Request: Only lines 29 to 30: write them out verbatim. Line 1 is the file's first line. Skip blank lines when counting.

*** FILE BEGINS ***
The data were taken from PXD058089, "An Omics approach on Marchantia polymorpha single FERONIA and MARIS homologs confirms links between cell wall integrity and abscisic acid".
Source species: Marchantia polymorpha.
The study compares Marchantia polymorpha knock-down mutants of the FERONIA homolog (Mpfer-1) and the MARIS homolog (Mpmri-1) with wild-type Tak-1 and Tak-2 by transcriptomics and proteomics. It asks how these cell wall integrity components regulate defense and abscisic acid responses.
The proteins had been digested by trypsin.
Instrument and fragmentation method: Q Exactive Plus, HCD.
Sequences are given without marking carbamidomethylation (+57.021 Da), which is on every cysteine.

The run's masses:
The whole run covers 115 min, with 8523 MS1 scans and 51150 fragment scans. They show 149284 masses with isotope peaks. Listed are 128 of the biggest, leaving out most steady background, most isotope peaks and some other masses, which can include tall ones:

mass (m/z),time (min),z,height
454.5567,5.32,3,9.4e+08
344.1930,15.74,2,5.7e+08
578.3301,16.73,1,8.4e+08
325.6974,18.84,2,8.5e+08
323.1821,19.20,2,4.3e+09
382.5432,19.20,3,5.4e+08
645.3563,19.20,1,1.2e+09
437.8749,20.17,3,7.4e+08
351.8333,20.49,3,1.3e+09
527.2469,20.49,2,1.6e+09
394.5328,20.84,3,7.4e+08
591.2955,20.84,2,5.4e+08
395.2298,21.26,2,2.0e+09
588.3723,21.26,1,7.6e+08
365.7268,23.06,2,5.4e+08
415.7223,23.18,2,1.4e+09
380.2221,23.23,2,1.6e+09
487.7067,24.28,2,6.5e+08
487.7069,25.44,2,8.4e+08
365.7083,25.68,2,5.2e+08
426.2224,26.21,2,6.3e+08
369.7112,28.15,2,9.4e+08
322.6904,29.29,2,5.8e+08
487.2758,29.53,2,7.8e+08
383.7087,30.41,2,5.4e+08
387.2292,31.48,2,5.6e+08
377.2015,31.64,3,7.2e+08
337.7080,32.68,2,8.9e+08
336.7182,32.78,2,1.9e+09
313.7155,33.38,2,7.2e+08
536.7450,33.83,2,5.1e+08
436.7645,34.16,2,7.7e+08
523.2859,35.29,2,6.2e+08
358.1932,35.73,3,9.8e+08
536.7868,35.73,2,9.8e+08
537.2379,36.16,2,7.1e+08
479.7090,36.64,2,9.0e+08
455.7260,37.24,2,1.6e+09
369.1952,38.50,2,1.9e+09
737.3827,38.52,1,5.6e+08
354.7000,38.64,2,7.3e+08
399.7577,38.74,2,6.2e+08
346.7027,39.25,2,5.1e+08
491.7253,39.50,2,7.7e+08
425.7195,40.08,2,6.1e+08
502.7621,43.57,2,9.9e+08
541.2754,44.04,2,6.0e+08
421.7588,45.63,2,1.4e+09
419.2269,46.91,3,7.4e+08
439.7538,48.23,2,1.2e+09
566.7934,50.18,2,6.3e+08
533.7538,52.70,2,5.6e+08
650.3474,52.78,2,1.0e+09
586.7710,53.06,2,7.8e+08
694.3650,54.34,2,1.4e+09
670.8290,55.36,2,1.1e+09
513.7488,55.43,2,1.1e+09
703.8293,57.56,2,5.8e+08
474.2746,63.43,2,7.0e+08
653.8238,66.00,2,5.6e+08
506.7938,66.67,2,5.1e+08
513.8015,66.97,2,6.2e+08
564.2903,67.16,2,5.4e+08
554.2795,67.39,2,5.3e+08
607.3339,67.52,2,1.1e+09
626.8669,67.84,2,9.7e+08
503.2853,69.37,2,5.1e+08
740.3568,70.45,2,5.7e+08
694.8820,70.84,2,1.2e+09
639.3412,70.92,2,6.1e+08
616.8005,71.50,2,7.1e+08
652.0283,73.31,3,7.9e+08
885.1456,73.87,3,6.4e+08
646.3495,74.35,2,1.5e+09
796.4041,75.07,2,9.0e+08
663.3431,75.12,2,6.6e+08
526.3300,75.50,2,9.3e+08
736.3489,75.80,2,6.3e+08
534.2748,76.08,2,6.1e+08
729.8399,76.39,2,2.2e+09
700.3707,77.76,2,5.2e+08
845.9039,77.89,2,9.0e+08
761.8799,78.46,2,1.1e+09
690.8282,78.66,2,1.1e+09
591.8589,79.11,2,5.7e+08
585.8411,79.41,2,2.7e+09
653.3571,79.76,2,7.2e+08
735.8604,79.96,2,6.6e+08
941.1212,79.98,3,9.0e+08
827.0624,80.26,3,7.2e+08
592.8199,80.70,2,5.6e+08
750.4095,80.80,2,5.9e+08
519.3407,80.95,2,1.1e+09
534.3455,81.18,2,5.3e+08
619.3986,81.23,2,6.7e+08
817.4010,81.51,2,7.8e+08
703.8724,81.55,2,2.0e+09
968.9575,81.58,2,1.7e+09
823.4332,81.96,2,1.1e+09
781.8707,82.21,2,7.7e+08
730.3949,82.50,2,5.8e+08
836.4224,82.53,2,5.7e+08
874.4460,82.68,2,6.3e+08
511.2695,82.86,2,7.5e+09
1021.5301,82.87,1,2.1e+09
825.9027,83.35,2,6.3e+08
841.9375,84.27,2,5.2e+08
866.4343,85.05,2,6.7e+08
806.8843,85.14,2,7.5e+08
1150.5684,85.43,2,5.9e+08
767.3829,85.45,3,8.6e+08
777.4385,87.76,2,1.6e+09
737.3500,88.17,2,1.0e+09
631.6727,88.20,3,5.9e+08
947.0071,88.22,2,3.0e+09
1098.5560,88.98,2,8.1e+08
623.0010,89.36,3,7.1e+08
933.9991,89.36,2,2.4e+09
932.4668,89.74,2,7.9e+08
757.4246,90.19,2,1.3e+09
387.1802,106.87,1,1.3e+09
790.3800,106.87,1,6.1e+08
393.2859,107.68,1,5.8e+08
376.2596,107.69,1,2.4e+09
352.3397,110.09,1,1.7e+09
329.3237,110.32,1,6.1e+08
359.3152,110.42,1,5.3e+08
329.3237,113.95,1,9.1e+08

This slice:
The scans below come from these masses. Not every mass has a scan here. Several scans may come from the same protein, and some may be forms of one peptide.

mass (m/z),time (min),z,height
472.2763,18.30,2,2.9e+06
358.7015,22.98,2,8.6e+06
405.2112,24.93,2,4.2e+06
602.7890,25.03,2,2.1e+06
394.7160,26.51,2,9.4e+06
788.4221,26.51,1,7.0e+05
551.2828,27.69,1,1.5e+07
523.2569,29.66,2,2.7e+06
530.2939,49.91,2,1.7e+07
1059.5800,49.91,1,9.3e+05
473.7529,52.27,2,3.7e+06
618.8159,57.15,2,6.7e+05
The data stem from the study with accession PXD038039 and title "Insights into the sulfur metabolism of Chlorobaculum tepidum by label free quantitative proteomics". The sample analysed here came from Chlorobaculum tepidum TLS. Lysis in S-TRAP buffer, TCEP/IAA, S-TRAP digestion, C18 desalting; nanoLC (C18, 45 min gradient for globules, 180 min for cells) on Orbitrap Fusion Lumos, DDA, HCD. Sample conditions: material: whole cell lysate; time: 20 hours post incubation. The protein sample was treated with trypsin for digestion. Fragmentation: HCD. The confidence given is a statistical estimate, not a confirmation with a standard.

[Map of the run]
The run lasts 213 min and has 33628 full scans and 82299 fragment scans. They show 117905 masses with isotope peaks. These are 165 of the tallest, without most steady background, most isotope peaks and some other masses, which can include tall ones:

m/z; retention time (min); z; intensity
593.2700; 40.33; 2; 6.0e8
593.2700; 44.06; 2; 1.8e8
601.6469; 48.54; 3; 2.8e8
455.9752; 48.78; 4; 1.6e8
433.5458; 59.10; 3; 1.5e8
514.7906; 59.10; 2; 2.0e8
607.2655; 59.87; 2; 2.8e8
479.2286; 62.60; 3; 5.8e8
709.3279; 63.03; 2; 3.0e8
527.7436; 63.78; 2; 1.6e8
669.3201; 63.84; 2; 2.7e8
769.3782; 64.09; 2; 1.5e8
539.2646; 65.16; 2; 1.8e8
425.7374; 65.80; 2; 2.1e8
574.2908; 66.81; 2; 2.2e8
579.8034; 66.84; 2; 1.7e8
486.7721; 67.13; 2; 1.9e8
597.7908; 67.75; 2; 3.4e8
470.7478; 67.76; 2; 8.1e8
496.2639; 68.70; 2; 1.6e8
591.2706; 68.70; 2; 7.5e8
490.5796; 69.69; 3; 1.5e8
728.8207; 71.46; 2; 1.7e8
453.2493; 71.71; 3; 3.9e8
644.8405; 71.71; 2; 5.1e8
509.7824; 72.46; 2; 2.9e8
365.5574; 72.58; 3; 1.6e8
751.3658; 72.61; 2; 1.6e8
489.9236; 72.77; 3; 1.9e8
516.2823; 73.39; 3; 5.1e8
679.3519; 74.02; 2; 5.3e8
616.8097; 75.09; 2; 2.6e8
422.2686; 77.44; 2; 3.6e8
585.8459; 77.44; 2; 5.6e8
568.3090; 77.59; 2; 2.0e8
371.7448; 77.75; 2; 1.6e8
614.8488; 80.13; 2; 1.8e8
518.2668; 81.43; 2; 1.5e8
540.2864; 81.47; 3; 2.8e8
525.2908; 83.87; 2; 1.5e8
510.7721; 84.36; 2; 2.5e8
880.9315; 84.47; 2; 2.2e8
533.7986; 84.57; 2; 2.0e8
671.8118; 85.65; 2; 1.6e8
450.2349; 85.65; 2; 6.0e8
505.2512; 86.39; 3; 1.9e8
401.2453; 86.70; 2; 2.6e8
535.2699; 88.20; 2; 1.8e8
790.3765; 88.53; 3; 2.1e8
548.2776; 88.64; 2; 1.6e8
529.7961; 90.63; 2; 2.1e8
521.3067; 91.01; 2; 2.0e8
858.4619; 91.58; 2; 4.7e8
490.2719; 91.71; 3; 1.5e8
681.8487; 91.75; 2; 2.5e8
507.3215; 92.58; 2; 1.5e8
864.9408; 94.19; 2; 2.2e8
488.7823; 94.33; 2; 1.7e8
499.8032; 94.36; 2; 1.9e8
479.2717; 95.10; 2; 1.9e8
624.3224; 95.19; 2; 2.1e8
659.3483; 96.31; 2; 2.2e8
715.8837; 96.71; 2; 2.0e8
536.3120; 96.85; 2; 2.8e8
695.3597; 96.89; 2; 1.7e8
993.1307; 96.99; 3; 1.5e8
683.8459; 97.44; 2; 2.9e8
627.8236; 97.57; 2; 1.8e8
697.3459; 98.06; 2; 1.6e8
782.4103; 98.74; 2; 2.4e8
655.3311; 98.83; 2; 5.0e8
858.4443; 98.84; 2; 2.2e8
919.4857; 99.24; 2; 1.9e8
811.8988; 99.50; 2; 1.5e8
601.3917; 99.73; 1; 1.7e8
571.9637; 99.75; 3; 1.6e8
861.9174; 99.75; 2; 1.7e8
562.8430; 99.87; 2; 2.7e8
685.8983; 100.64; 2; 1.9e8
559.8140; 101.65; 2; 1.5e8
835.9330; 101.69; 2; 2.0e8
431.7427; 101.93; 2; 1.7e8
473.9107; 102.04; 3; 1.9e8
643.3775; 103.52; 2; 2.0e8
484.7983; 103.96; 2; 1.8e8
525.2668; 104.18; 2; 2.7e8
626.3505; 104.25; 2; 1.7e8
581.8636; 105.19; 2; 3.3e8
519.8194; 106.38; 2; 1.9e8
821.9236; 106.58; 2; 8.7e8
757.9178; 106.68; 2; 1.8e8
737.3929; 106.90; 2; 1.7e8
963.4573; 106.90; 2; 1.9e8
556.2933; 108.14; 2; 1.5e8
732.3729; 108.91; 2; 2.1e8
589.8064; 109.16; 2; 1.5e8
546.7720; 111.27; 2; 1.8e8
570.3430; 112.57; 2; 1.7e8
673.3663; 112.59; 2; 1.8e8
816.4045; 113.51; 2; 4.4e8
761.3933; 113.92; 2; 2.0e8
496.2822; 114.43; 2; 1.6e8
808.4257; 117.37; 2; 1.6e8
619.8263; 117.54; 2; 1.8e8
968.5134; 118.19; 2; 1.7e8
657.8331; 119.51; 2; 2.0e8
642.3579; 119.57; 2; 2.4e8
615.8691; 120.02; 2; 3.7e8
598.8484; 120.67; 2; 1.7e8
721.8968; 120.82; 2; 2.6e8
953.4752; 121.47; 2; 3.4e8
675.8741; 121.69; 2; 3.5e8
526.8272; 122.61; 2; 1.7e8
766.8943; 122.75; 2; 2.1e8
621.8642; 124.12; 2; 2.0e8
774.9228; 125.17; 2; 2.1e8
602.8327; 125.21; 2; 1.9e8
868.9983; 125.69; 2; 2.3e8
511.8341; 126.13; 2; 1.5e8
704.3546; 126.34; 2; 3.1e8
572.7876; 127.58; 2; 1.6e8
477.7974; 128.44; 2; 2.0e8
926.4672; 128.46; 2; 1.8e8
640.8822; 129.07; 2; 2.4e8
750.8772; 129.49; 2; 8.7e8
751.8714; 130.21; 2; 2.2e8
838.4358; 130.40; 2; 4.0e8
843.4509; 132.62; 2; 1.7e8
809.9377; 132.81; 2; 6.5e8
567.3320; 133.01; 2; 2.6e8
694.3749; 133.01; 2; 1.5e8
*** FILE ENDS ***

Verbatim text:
365.7083,25.68,2,5.2e+08
426.2224,26.21,2,6.3e+08